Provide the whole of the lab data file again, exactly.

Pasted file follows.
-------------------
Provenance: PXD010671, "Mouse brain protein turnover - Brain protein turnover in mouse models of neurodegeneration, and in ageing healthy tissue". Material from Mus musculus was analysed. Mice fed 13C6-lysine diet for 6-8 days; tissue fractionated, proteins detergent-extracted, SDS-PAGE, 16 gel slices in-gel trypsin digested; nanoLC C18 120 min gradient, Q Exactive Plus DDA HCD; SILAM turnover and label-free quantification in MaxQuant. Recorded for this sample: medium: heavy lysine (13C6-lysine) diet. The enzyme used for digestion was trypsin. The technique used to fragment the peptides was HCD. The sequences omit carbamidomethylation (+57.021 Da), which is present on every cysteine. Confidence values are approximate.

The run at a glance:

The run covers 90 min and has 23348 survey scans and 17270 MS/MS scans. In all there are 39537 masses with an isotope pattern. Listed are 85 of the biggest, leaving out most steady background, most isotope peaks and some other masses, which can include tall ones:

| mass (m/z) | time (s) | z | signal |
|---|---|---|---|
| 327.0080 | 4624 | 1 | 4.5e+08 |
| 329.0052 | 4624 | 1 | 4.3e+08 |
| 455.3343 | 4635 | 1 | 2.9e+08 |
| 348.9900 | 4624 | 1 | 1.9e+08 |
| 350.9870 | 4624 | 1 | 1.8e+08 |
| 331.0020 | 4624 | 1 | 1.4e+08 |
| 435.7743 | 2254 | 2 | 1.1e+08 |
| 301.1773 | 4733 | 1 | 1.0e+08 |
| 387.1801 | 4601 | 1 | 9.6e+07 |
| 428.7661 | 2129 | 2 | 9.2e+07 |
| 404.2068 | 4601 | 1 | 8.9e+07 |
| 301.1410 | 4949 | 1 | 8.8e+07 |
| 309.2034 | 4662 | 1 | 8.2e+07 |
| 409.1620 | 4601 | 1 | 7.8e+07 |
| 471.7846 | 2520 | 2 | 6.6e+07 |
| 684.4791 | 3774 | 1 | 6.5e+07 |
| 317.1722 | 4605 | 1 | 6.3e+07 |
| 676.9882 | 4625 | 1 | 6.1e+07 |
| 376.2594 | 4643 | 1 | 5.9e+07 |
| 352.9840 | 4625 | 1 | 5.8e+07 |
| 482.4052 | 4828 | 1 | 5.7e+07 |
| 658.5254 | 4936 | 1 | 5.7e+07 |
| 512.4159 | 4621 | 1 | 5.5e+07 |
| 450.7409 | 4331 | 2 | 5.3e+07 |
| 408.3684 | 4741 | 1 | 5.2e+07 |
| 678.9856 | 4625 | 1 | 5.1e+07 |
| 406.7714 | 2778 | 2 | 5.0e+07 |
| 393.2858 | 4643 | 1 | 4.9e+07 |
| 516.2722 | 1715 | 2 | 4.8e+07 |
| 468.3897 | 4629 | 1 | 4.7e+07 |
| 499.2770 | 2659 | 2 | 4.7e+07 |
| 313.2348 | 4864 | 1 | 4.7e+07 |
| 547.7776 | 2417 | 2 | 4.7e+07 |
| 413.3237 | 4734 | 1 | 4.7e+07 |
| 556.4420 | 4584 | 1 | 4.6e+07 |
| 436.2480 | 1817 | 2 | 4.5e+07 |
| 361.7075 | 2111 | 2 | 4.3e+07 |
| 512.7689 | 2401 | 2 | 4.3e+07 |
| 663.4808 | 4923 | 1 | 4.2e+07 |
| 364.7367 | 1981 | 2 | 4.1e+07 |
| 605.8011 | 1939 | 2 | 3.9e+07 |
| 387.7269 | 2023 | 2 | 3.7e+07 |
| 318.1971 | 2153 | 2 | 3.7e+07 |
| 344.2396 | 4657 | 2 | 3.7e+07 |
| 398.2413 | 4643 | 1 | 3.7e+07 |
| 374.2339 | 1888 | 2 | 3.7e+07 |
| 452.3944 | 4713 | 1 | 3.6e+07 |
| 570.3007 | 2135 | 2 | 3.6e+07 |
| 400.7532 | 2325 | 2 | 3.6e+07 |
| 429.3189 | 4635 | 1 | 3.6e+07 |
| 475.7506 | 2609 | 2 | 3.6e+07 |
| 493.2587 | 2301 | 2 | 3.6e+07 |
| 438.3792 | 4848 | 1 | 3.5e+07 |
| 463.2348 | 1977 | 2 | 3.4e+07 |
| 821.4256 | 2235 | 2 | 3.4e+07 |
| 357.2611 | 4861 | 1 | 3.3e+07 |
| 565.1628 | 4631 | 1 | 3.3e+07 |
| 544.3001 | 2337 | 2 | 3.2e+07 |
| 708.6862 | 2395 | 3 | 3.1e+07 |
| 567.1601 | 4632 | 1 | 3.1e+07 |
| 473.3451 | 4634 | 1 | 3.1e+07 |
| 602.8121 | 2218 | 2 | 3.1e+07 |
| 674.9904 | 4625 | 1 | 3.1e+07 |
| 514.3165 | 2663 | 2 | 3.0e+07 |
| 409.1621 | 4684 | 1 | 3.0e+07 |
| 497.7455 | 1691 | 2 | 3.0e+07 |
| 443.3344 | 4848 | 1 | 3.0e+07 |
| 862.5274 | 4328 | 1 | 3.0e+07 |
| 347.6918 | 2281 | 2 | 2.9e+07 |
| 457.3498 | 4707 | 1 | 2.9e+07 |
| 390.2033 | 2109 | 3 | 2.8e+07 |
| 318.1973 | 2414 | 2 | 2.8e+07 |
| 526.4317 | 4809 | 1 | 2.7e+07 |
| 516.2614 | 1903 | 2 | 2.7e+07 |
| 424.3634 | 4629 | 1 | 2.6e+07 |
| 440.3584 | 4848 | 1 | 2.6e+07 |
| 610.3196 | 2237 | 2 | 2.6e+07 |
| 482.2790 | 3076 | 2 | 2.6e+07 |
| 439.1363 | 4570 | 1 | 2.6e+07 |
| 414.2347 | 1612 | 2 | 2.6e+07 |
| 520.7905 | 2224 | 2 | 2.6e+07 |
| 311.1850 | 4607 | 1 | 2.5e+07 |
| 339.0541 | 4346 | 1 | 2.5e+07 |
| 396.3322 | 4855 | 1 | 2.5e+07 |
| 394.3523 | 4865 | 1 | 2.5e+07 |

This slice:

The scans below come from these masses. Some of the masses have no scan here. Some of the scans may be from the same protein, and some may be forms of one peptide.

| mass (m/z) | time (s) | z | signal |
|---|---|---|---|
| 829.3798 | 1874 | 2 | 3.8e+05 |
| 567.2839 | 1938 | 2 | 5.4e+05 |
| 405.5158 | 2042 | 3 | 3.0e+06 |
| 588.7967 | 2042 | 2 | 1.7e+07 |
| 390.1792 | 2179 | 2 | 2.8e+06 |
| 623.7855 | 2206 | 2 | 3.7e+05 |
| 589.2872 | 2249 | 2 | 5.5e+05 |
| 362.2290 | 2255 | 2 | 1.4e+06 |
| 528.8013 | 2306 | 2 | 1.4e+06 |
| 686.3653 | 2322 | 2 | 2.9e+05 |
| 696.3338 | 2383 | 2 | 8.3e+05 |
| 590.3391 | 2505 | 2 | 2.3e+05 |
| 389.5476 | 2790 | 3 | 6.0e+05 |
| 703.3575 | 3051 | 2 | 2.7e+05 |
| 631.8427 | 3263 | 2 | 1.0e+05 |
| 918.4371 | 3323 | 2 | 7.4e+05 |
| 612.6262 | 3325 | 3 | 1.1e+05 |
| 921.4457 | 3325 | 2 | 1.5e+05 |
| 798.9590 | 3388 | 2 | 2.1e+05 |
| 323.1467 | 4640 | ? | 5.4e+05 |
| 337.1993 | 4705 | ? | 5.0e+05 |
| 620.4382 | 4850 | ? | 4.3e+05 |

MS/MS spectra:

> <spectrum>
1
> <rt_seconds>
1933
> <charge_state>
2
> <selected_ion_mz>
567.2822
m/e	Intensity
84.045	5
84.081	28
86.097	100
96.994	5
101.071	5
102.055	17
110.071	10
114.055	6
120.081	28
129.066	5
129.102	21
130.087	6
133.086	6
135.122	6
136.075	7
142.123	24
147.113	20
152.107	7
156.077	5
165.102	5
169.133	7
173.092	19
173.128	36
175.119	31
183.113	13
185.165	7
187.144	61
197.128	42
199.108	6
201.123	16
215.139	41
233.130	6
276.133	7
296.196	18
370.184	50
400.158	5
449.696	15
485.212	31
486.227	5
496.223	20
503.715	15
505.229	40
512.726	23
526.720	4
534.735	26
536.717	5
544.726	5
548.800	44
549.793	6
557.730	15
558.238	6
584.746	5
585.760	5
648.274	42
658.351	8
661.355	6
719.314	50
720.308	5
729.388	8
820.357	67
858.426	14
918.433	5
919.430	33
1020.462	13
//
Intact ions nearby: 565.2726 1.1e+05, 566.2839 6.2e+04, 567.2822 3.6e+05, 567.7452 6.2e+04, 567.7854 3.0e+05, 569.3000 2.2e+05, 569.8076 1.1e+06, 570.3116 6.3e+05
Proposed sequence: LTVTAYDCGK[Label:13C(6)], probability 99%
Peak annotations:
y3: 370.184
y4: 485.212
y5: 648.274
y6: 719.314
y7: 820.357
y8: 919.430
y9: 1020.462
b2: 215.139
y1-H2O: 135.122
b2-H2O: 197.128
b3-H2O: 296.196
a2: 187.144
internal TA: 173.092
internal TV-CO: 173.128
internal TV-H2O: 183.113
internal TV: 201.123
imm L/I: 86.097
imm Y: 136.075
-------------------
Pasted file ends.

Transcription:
Provenance: PXD010671, "Mouse brain protein turnover - Brain protein turnover in mouse models of neurodegeneration, and in ageing healthy tissue". Material from Mus musculus was analysed. Mice fed 13C6-lysine diet for 6-8 days; tissue fractionated, proteins detergent-extracted, SDS-PAGE, 16 gel slices in-gel trypsin digested; nanoLC C18 120 min gradient, Q Exactive Plus DDA HCD; SILAM turnover and label-free quantification in MaxQuant. Recorded for this sample: medium: heavy lysine (13C6-lysine) diet. The enzyme used for digestion was trypsin. The technique used to fragment the peptides was HCD. The sequences omit carbamidomethylation (+57.021 Da), which is present on every cysteine. Confidence values are approximate.

The run at a glance:

The run covers 90 min and has 23348 survey scans and 17270 MS/MS scans. In all there are 39537 masses with an isotope pattern. Listed are 85 of the biggest, leaving out most steady background, most isotope peaks and some other masses, which can include tall ones:

| mass (m/z) | time (s) | z | signal |
|---|---|---|---|
| 327.0080 | 4624 | 1 | 4.5e+08 |
| 329.0052 | 4624 | 1 | 4.3e+08 |
| 455.3343 | 4635 | 1 | 2.9e+08 |
| 348.9900 | 4624 | 1 | 1.9e+08 |
| 350.9870 | 4624 | 1 | 1.8e+08 |
| 331.0020 | 4624 | 1 | 1.4e+08 |
| 435.7743 | 2254 | 2 | 1.1e+08 |
| 301.1773 | 4733 | 1 | 1.0e+08 |
| 387.1801 | 4601 | 1 | 9.6e+07 |
| 428.7661 | 2129 | 2 | 9.2e+07 |
| 404.2068 | 4601 | 1 | 8.9e+07 |
| 301.1410 | 4949 | 1 | 8.8e+07 |
| 309.2034 | 4662 | 1 | 8.2e+07 |
| 409.1620 | 4601 | 1 | 7.8e+07 |
| 471.7846 | 2520 | 2 | 6.6e+07 |
| 684.4791 | 3774 | 1 | 6.5e+07 |
| 317.1722 | 4605 | 1 | 6.3e+07 |
| 676.9882 | 4625 | 1 | 6.1e+07 |
| 376.2594 | 4643 | 1 | 5.9e+07 |
| 352.9840 | 4625 | 1 | 5.8e+07 |
| 482.4052 | 4828 | 1 | 5.7e+07 |
| 658.5254 | 4936 | 1 | 5.7e+07 |
| 512.4159 | 4621 | 1 | 5.5e+07 |
| 450.7409 | 4331 | 2 | 5.3e+07 |
| 408.3684 | 4741 | 1 | 5.2e+07 |
| 678.9856 | 4625 | 1 | 5.1e+07 |
| 406.7714 | 2778 | 2 | 5.0e+07 |
| 393.2858 | 4643 | 1 | 4.9e+07 |
| 516.2722 | 1715 | 2 | 4.8e+07 |
| 468.3897 | 4629 | 1 | 4.7e+07 |
| 499.2770 | 2659 | 2 | 4.7e+07 |
| 313.2348 | 4864 | 1 | 4.7e+07 |
| 547.7776 | 2417 | 2 | 4.7e+07 |
| 413.3237 | 4734 | 1 | 4.7e+07 |
| 556.4420 | 4584 | 1 | 4.6e+07 |
| 436.2480 | 1817 | 2 | 4.5e+07 |
| 361.7075 | 2111 | 2 | 4.3e+07 |
| 512.7689 | 2401 | 2 | 4.3e+07 |
| 663.4808 | 4923 | 1 | 4.2e+07 |
| 364.7367 | 1981 | 2 | 4.1e+07 |
| 605.8011 | 1939 | 2 | 3.9e+07 |
| 387.7269 | 2023 | 2 | 3.7e+07 |
| 318.1971 | 2153 | 2 | 3.7e+07 |
| 344.2396 | 4657 | 2 | 3.7e+07 |
| 398.2413 | 4643 | 1 | 3.7e+07 |
| 374.2339 | 1888 | 2 | 3.7e+07 |
| 452.3944 | 4713 | 1 | 3.6e+07 |
| 570.3007 | 2135 | 2 | 3.6e+07 |
| 400.7532 | 2325 | 2 | 3.6e+07 |
| 429.3189 | 4635 | 1 | 3.6e+07 |
| 475.7506 | 2609 | 2 | 3.6e+07 |
| 493.2587 | 2301 | 2 | 3.6e+07 |
| 438.3792 | 4848 | 1 | 3.5e+07 |
| 463.2348 | 1977 | 2 | 3.4e+07 |
| 821.4256 | 2235 | 2 | 3.4e+07 |
| 357.2611 | 4861 | 1 | 3.3e+07 |
| 565.1628 | 4631 | 1 | 3.3e+07 |
| 544.3001 | 2337 | 2 | 3.2e+07 |
| 708.6862 | 2395 | 3 | 3.1e+07 |
| 567.1601 | 4632 | 1 | 3.1e+07 |
| 473.3451 | 4634 | 1 | 3.1e+07 |
| 602.8121 | 2218 | 2 | 3.1e+07 |
| 674.9904 | 4625 | 1 | 3.1e+07 |
| 514.3165 | 2663 | 2 | 3.0e+07 |
| 409.1621 | 4684 | 1 | 3.0e+07 |
| 497.7455 | 1691 | 2 | 3.0e+07 |
| 443.3344 | 4848 | 1 | 3.0e+07 |
| 862.5274 | 4328 | 1 | 3.0e+07 |
| 347.6918 | 2281 | 2 | 2.9e+07 |
| 457.3498 | 4707 | 1 | 2.9e+07 |
| 390.2033 | 2109 | 3 | 2.8e+07 |
| 318.1973 | 2414 | 2 | 2.8e+07 |
| 526.4317 | 4809 | 1 | 2.7e+07 |
| 516.2614 | 1903 | 2 | 2.7e+07 |
| 424.3634 | 4629 | 1 | 2.6e+07 |
| 440.3584 | 4848 | 1 | 2.6e+07 |
| 610.3196 | 2237 | 2 | 2.6e+07 |
| 482.2790 | 3076 | 2 | 2.6e+07 |
| 439.1363 | 4570 | 1 | 2.6e+07 |
| 414.2347 | 1612 | 2 | 2.6e+07 |
| 520.7905 | 2224 | 2 | 2.6e+07 |
| 311.1850 | 4607 | 1 | 2.5e+07 |
| 339.0541 | 4346 | 1 | 2.5e+07 |
| 396.3322 | 4855 | 1 | 2.5e+07 |
| 394.3523 | 4865 | 1 | 2.5e+07 |

This slice:

The scans below come from these masses. Some of the masses have no scan here. Some of the scans may be from the same protein, and some may be forms of one peptide.

| mass (m/z) | time (s) | z | signal |
|---|---|---|---|
| 829.3798 | 1874 | 2 | 3.8e+05 |
| 567.2839 | 1938 | 2 | 5.4e+05 |
| 405.5158 | 2042 | 3 | 3.0e+06 |
| 588.7967 | 2042 | 2 | 1.7e+07 |
| 390.1792 | 2179 | 2 | 2.8e+06 |
| 623.7855 | 2206 | 2 | 3.7e+05 |
| 589.2872 | 2249 | 2 | 5.5e+05 |
| 362.2290 | 2255 | 2 | 1.4e+06 |
| 528.8013 | 2306 | 2 | 1.4e+06 |
| 686.3653 | 2322 | 2 | 2.9e+05 |
| 696.3338 | 2383 | 2 | 8.3e+05 |
| 590.3391 | 2505 | 2 | 2.3e+05 |
| 389.5476 | 2790 | 3 | 6.0e+05 |
| 703.3575 | 3051 | 2 | 2.7e+05 |
| 631.8427 | 3263 | 2 | 1.0e+05 |
| 918.4371 | 3323 | 2 | 7.4e+05 |
| 612.6262 | 3325 | 3 | 1.1e+05 |
| 921.4457 | 3325 | 2 | 1.5e+05 |
| 798.9590 | 3388 | 2 | 2.1e+05 |
| 323.1467 | 4640 | ? | 5.4e+05 |
| 337.1993 | 4705 | ? | 5.0e+05 |
| 620.4382 | 4850 | ? | 4.3e+05 |

MS/MS spectra:

> <spectrum>
1
> <rt_seconds>
1933
> <charge_state>
2
> <selected_ion_mz>
567.2822
m/e	Intensity
84.045	5
84.081	28
86.097	100
96.994	5
101.071	5
102.055	17
110.071	10
114.055	6
120.081	28
129.066	5
129.102	21
130.087	6
133.086	6
135.122	6
136.075	7
142.123	24
147.113	20
152.107	7
156.077	5
165.102	5
169.133	7
173.092	19
173.128	36
175.119	31
183.113	13
185.165	7
187.144	61
197.128	42
199.108	6
201.123	16
215.139	41
233.130	6
276.133	7
296.196	18
370.184	50
400.158	5
449.696	15
485.212	31
486.227	5
496.223	20
503.715	15
505.229	40
512.726	23
526.720	4
534.735	26
536.717	5
544.726	5
548.800	44
549.793	6
557.730	15
558.238	6
584.746	5
585.760	5
648.274	42
658.351	8
661.355	6
719.314	50
720.308	5
729.388	8
820.357	67
858.426	14
918.433	5
919.430	33
1020.462	13
//
Intact ions nearby: 565.2726 1.1e+05, 566.2839 6.2e+04, 567.2822 3.6e+05, 567.7452 6.2e+04, 567.7854 3.0e+05, 569.3000 2.2e+05, 569.8076 1.1e+06, 570.3116 6.3e+05
Proposed sequence: LTVTAYDCGK[Label:13C(6)], probability 99%
Peak annotations:
y3: 370.184
y4: 485.212
y5: 648.274
y6: 719.314
y7: 820.357
y8: 919.430
y9: 1020.462
b2: 215.139
y1-H2O: 135.122
b2-H2O: 197.128
b3-H2O: 296.196
a2: 187.144
internal TA: 173.092
internal TV-CO: 173.128
internal TV-H2O: 183.113
internal TV: 201.123
imm L/I: 86.097
imm Y: 136.075